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Affordable Housing

As originators, we need to seek out the business that will be the most profitable for us, right? Yes and no. It’s always important to make sure that you are paid what you are worth. But, in reality, our job as loan originators is to help people buy homes.

Affordable lending is extremely important for originators to emphasize, especially in today’s high-cost real estate market. Homes that low- to moderate-income borrowers could afford four years ago may no longer be affordable. Their only chance of finding a place to call home is with affordable loans.

So, whom do the low-to-moderate renters turn to when they are looking to buy their home? How can you, as an originator, get your foot in their door? First, you must know that when you step into the realm of affordable lending, much patience will be required, as well as guidance and hand-holding. On the other hand, you’ll experience a great amount of pleasure once the loan has closed and the client is happily in their first home.

To get into affordable lending, get yourself into the neighborhoods and cities that have programs to help the low-to-moderate borrower. Some examples are community development corporations (CDCs), City Hall, the local library, and Boys and Girls Clubs.

These types of organizations are full of people who are either working to help those in need of affordable housing or are potential clients themselves attending classes at these sites. The table above lists Web sites that have an abundance of information pertaining to affordable housing. These sites, along with the other suggestions in this article, can provide you with the know-how to begin teaching first-time homebuyer classes at non-profit organizations and CDCs. Many of the city-funded CDCs distribute a list of local loan officers to the thousands of people who graduate from their first-time homebuyer classes each year. Your goal should be to get on that short list! Here are some suggestions:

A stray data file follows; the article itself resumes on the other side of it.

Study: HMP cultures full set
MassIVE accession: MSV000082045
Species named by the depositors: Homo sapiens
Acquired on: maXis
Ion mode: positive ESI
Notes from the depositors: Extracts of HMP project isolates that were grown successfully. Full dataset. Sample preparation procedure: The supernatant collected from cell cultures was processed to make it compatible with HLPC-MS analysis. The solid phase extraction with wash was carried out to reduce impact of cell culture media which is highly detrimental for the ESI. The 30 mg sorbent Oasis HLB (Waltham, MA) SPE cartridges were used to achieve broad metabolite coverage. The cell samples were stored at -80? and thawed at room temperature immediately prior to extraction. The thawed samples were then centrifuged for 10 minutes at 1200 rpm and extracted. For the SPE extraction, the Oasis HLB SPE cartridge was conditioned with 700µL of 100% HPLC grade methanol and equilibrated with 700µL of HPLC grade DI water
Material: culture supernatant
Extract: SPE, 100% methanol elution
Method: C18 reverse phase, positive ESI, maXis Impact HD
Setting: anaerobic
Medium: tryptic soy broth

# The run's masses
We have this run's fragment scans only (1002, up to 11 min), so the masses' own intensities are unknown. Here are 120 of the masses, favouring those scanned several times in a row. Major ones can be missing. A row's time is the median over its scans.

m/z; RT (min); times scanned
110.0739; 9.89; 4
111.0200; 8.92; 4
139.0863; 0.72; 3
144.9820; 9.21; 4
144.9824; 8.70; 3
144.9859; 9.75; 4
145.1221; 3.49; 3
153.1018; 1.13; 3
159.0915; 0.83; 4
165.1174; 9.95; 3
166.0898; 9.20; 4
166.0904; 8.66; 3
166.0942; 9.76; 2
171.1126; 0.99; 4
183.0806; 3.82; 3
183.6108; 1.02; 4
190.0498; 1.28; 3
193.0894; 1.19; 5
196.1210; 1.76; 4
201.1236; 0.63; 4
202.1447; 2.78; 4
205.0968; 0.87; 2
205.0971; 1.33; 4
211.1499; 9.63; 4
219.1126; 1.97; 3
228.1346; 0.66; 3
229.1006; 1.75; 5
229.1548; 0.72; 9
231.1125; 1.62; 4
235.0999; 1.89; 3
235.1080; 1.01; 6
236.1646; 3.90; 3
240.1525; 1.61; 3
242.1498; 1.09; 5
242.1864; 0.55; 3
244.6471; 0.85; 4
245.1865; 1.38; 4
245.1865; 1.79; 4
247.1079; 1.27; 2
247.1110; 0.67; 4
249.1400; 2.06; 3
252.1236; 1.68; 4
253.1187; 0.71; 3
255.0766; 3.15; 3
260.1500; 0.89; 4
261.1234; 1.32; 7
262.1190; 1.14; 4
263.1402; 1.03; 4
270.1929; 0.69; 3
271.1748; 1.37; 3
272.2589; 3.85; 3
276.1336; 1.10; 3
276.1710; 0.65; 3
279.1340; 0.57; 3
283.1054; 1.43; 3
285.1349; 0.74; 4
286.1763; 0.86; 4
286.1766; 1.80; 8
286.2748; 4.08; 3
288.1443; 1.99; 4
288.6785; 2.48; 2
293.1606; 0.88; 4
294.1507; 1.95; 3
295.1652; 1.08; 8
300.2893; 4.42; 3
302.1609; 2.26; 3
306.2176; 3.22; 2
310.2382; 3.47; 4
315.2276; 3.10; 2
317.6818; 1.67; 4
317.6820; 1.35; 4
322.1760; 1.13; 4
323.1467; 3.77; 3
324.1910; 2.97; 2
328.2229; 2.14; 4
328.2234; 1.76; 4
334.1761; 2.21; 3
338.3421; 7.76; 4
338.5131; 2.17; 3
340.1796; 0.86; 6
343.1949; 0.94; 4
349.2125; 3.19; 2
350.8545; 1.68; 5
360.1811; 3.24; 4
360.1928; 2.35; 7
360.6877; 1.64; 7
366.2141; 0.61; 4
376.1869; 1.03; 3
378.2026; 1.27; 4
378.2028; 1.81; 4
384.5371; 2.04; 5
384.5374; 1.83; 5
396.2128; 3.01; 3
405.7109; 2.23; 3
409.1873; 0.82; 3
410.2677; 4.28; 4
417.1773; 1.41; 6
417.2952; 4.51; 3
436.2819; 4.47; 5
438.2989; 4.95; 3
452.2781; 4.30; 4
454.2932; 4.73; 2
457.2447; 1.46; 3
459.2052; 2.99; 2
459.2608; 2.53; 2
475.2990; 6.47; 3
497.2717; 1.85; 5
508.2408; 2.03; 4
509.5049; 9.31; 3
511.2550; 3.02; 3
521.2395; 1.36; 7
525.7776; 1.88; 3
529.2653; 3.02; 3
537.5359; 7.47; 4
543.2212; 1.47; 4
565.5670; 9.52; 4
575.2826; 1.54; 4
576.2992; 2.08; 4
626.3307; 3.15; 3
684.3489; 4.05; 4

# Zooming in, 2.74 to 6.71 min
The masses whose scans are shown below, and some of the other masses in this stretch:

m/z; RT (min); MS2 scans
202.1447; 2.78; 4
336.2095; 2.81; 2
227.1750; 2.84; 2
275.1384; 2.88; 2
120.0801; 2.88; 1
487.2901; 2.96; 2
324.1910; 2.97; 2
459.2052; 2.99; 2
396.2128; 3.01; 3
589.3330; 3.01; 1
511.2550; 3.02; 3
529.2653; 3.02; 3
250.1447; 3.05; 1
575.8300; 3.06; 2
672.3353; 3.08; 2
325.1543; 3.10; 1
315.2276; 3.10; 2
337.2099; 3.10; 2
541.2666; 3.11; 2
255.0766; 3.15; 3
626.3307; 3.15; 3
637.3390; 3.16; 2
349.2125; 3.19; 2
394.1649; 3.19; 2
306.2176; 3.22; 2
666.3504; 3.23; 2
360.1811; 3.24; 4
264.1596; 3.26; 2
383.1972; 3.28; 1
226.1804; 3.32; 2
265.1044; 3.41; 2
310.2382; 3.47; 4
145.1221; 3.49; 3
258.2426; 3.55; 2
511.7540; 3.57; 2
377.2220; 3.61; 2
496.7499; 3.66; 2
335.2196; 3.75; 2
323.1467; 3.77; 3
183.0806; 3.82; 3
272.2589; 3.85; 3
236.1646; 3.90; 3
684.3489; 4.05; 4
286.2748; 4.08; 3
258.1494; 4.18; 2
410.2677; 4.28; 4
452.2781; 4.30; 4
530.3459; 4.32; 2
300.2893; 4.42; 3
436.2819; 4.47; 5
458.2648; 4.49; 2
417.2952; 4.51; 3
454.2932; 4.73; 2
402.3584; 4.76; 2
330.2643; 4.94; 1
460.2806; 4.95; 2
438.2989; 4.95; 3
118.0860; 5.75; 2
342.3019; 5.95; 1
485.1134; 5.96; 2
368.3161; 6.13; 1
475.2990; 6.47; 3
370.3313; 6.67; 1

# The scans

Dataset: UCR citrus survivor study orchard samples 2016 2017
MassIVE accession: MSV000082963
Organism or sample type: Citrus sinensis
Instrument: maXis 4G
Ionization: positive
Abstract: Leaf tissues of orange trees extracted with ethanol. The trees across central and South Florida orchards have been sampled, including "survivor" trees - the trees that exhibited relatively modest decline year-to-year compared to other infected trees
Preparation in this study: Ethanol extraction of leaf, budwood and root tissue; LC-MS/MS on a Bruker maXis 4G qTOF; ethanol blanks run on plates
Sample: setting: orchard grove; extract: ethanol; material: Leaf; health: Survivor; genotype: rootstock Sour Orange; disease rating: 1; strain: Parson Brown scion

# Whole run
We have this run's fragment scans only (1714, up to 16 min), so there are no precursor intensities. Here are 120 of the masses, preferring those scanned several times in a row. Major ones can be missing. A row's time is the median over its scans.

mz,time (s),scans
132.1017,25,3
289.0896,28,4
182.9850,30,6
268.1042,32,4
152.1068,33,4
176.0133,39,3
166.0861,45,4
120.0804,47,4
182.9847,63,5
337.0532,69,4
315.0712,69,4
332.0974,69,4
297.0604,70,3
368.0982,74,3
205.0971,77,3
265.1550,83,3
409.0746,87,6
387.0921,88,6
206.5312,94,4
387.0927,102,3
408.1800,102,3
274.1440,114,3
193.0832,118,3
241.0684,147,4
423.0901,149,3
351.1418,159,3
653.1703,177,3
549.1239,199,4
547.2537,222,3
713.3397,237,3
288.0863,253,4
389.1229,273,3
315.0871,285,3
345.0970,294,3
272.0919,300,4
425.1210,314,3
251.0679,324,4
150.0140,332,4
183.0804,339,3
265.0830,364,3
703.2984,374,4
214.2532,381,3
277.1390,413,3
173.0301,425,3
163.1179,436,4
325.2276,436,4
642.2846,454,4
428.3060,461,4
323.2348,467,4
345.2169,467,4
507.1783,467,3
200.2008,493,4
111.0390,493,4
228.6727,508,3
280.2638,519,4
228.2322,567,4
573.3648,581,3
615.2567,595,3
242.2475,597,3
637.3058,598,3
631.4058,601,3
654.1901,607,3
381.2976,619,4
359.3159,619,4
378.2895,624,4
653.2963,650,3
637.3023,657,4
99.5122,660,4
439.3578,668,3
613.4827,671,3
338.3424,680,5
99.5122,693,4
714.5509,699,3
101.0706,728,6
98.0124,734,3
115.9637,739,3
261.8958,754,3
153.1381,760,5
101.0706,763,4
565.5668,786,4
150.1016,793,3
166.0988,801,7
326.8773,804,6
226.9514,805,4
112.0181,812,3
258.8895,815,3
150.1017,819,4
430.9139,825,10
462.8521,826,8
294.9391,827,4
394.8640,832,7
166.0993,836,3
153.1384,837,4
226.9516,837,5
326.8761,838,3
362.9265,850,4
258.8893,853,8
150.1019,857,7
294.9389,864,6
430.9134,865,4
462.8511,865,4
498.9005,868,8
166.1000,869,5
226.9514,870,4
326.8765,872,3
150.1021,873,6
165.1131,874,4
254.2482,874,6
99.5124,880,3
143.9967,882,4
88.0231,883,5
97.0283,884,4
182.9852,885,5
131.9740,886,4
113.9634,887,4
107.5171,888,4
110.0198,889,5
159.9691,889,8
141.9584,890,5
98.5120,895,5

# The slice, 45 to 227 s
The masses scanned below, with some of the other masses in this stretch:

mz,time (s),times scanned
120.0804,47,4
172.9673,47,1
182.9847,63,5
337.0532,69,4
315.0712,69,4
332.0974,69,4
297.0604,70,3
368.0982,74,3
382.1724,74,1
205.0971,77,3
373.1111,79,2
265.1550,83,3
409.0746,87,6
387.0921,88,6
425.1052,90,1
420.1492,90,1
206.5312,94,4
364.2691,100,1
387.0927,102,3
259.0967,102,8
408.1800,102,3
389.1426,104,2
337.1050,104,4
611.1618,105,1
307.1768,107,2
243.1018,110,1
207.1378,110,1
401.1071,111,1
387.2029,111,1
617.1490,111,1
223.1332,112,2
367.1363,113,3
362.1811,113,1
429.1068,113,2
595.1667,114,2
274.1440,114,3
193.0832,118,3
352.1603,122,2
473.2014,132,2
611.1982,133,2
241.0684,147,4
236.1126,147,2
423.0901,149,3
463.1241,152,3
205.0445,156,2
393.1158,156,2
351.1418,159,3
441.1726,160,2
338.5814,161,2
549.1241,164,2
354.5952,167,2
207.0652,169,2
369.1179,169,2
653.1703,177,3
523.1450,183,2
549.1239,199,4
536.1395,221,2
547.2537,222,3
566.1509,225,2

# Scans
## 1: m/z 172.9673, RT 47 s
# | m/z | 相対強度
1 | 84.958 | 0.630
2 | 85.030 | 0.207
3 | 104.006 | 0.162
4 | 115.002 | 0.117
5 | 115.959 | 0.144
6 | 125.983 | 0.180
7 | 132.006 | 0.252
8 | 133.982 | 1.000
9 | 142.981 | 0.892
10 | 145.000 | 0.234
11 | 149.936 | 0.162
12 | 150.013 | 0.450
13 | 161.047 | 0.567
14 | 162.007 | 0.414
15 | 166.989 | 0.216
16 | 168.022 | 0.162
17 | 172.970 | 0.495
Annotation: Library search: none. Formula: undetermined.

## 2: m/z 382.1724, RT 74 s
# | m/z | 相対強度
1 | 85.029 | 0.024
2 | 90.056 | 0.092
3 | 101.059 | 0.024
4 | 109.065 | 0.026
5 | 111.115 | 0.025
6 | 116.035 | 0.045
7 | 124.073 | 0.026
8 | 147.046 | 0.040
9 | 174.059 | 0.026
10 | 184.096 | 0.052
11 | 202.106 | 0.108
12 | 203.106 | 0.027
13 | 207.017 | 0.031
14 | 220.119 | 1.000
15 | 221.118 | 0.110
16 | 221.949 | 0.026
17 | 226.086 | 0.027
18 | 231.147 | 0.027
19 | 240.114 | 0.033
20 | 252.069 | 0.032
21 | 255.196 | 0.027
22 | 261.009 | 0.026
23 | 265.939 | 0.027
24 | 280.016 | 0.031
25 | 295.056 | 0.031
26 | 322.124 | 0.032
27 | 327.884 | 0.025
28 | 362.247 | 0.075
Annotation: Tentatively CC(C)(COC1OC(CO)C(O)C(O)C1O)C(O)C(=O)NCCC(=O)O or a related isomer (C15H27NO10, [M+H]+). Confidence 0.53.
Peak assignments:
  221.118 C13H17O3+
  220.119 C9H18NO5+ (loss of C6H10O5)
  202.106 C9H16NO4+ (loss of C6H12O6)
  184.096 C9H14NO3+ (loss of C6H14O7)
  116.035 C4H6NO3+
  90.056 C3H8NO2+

Make a name for yourself. Volunteer your time on an affordable housing committee.

Get to know inner-city real estate brokers. Join local real estate chapters and attend their meetings. Many of these brokers will deal directly with your potential clients and some may also contribute to the real estate classes given by the non-profit organizations. Knowing them is key to your success.

Join a local not-for-profit organization that lobbies local politicians. Organizations such as the Massachusetts Affordable Housing Alliance  counsel first-time homebuyers, lobby politicians, hold rallies for government involvement and funding to inner cities, and present first-time homebuyer seminars funded in part by local government budgets.

Get your name and contact number in front of your potential customers. Put your business card or flier in local neighborhood eateries, adult-ed schools, childcare centers, Laundromats, barbershops, and super markets.

Promote your services. You can educate the potential homebuyer! Check your local library and if there is not already a class, initiate one for free. Look at the adult-ed schools and see if there is a class for first-time homebuyers; if not, submit your resume.

Advertise at local apartment complexes. Use fliers and mailers to inform tenants that you are available to help them achieve their dreams. Arrange for a free workshop to be held in your office and hold it weekly—even if only a handful of people come.

Let me emphasize that you will do more work and most likely spend more time with these clients. They will be fearful, anxious, and in need of your expertise to get them where they are going. I can say from experience that once you begin working with low- to moderate-income clients and have taken them under your wing, they will be the most loyal of all customers. They all have families, friends, colleagues, and futures. Working with these clients presents a terrific opportunity to have repeat customers who will become your best referral sources. The work and time you put in with these clients will definitely be returned to you.

By Allison E. Hulme Pedroza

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